Across these stories, descriptions of the Jotun vary significantly. Skrymir was a being of immense size, even for a Jotun, while Skadi was supposedly extremely beautiful and Hyrrokkin exceedingly ugly. Meanwhile, other Jotun couples gave birth to serpents or wolves, that were also Jotun, but in other forms. Therefore, it seems that looks were not the defining characteristic of a Norse giant. They should rather be considered as powerful beings that represent the harsher and more chaotic side of existence.
Scores of Norse giants are named and described in Norse mythology, and presumably there were many more. But some a more famous than others.
The most famous Norse giant must be Loki. Although he lived in Asgard among the Norse gods, he is in fact a frost giant, son of Farbauti and Laufely.
He is characterised as a trickster who likes to play pranks and cause trouble, but usually from a place of ambivalence rather than malice. Despite his terrible behaviour, it seems that the Aesir gods could not expel him from Asgard as he and Odin were blood brothers, and connection sealed by sharing a drink laced with both of their blood.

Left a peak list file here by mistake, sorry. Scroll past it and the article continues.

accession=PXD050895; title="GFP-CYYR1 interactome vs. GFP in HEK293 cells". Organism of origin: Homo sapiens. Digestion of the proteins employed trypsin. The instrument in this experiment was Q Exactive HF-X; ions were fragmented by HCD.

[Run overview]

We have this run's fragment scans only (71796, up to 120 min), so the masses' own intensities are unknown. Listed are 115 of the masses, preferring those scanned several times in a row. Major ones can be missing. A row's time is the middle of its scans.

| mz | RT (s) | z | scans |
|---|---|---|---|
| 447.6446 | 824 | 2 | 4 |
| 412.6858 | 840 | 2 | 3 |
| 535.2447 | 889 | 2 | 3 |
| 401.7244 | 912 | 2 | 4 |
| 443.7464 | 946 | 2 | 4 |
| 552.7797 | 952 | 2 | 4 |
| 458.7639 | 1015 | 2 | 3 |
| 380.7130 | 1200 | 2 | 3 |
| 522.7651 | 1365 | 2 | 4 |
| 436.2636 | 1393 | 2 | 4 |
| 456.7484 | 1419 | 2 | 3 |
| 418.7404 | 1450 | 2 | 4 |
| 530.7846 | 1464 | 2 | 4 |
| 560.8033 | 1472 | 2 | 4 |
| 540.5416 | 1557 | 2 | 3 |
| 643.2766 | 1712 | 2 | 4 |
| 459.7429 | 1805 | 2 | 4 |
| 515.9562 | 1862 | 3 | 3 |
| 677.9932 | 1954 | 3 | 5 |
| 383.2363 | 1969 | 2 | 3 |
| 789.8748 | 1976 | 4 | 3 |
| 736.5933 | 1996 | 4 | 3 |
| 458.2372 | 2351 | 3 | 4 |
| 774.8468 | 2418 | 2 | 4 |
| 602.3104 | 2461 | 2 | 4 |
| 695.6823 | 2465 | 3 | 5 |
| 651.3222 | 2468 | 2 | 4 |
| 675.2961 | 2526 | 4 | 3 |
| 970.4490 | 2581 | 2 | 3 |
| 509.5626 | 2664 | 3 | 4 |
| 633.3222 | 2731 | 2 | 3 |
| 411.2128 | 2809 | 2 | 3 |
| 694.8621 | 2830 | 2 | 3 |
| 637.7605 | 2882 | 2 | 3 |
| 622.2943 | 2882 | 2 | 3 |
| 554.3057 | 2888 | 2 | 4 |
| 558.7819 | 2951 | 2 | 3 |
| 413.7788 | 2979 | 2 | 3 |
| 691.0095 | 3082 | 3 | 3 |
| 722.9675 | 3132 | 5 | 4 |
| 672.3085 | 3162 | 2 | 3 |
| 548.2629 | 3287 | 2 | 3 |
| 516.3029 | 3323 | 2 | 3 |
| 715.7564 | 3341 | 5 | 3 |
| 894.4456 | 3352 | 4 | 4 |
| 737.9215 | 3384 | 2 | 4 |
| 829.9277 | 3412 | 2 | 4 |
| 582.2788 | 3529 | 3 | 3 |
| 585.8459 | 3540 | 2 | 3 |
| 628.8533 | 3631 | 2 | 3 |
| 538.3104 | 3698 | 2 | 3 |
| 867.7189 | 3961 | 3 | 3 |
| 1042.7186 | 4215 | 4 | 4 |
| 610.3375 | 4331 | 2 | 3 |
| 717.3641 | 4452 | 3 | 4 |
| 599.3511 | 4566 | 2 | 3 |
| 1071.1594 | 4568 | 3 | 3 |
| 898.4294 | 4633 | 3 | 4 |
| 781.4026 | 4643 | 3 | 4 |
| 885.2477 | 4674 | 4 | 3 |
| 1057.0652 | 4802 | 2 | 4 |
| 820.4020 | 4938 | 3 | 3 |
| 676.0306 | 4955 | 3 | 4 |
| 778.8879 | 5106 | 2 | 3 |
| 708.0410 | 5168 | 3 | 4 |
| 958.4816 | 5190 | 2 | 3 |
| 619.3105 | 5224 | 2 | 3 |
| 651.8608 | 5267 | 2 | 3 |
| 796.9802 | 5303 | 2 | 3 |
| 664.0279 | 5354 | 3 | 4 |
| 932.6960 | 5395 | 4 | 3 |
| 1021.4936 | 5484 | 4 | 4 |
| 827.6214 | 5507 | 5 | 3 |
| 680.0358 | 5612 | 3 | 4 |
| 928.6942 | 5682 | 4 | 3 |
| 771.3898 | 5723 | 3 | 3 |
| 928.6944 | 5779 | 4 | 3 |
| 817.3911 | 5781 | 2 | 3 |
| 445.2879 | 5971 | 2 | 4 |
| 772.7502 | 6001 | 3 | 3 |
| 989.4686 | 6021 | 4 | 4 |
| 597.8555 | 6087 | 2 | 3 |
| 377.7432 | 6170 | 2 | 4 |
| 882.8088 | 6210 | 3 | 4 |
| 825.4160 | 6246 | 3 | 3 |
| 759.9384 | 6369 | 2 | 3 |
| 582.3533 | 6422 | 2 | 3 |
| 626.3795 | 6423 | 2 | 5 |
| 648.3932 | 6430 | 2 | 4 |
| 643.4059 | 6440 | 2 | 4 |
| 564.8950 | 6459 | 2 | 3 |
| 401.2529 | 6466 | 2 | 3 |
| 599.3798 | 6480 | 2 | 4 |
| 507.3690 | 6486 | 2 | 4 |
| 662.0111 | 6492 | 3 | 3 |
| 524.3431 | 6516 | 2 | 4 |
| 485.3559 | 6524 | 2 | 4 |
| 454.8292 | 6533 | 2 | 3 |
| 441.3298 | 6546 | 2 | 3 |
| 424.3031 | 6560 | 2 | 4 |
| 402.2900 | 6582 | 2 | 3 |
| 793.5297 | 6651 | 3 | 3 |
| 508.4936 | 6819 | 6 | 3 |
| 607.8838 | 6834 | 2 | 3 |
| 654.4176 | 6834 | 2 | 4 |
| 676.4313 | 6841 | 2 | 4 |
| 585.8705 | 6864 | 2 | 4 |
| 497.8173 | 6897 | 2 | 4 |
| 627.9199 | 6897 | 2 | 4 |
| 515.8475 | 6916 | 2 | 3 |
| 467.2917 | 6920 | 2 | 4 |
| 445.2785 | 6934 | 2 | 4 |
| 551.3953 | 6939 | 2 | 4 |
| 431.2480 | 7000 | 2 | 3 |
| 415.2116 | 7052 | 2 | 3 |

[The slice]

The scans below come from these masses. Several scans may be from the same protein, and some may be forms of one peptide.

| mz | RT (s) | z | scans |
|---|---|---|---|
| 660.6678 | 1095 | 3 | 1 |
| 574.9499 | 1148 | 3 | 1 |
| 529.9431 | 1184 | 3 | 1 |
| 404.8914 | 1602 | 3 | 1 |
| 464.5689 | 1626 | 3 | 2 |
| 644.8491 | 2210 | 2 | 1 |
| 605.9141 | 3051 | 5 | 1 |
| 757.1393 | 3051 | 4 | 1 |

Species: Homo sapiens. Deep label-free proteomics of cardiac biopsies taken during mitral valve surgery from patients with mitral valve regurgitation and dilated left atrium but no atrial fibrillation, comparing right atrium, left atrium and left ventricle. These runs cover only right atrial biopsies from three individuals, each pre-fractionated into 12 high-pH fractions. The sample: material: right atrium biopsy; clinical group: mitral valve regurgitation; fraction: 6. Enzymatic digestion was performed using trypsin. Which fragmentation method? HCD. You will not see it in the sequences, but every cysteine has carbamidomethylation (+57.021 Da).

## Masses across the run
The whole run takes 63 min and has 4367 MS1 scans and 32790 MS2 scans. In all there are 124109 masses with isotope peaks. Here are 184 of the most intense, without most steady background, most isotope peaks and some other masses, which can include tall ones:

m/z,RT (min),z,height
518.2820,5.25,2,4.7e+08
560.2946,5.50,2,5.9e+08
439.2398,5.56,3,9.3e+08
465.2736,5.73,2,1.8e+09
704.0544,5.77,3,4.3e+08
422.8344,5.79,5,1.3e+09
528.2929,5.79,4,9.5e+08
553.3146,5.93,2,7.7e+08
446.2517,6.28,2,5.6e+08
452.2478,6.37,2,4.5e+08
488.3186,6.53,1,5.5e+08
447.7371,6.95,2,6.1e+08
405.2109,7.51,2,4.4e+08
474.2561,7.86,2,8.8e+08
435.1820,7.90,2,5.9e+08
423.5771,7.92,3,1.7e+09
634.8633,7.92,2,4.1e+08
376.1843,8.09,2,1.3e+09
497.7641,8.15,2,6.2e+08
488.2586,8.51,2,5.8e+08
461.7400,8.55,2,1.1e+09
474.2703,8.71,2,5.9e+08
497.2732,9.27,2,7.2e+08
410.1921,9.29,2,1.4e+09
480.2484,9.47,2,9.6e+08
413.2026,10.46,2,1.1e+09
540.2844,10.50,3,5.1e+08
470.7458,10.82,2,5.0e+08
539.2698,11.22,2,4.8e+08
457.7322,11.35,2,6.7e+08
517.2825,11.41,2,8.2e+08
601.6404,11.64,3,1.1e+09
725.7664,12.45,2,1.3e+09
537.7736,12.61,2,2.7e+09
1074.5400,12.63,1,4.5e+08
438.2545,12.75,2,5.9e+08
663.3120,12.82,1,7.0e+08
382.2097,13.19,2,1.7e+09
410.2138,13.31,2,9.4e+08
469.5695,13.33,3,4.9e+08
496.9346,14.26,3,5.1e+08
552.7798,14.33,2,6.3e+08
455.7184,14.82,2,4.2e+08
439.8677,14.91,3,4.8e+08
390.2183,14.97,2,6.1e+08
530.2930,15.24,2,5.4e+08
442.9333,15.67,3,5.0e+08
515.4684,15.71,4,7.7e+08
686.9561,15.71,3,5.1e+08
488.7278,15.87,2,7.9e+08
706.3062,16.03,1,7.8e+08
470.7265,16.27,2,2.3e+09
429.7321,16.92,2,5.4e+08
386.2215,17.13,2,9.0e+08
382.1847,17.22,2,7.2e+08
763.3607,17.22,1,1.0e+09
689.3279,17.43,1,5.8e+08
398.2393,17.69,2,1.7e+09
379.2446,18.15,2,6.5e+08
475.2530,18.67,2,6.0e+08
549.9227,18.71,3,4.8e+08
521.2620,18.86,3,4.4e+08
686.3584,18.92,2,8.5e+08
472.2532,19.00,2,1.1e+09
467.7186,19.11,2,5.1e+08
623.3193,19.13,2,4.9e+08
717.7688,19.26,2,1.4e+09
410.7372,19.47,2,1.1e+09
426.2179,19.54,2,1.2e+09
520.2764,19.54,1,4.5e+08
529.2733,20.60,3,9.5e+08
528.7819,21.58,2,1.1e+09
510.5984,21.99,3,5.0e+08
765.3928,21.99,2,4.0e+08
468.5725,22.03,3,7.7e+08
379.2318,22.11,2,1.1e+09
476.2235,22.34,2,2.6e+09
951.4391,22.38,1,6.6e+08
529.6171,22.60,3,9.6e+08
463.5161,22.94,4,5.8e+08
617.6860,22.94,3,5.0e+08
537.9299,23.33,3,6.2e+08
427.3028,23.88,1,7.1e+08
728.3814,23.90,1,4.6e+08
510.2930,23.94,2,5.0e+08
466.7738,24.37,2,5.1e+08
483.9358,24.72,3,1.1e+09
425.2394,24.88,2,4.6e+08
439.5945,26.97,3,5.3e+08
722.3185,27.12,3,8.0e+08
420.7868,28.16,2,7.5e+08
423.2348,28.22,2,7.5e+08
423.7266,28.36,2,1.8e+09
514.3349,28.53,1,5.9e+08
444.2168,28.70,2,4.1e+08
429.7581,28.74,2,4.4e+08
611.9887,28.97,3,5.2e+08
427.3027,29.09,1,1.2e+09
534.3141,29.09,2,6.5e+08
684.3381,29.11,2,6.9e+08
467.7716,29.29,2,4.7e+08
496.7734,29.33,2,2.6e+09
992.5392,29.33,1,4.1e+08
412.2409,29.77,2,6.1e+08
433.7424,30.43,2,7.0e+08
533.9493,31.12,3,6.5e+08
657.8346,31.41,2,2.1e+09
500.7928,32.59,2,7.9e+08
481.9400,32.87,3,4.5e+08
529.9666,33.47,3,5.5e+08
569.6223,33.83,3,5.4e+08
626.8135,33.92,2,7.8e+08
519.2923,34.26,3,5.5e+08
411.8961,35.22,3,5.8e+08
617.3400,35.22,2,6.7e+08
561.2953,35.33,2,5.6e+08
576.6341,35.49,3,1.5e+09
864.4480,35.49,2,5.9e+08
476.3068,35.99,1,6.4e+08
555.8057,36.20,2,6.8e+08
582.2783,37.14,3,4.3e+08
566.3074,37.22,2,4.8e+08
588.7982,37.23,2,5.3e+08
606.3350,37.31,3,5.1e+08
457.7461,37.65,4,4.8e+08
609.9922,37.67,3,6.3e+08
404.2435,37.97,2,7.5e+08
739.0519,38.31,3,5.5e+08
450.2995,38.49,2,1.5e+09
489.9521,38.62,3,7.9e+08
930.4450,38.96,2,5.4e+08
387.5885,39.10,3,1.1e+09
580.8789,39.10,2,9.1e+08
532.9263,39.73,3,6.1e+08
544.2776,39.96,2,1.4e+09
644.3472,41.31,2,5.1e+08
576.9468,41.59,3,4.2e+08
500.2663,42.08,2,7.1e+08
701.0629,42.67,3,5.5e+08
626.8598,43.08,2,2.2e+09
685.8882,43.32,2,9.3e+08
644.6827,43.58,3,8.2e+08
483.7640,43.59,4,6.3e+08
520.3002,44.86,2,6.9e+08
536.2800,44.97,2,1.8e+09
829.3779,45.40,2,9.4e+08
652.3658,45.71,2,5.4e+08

One of Loki’s wives was the giantess Angrboda, whose name means bringer of grief in Old Norse. The couple had three children, and considering their parents, the Aesir gods were very concerned about the trouble they could cause. Consequently they tried to place each of them where they could cause the least trouble. They sent Loki’s daughter Hel to the underworld, giving it to her as her domain.
Their son Jormungandr, also known as the Midgard Serpent, was thrown into the sea surrounding Midgard. While there, he grew to such a great size that he could encircle the world and bite his own tail. Their final child, Fenrir, a mighty wolf, was chained up in Asgard using a magical rope made by the dwarves.
Aegir and Ran
Aegir may have been a brother of Loki, and was considered a god, or at least a spirit, or the sea by the Vikings. Aegir was thought to be cruel and unforgiving and would often smash ships to procure their treasure, especially gold. Sometimes, if the Vikings had prisoners, they would sacrifice them to Aegir, with limited success.
He was partnered in the sea with the giantess Ran, who had great nets that she used to pull men down into the depths. While men feared this pair, the Aesir gods would visit them often as, apparently, they threw the best parties.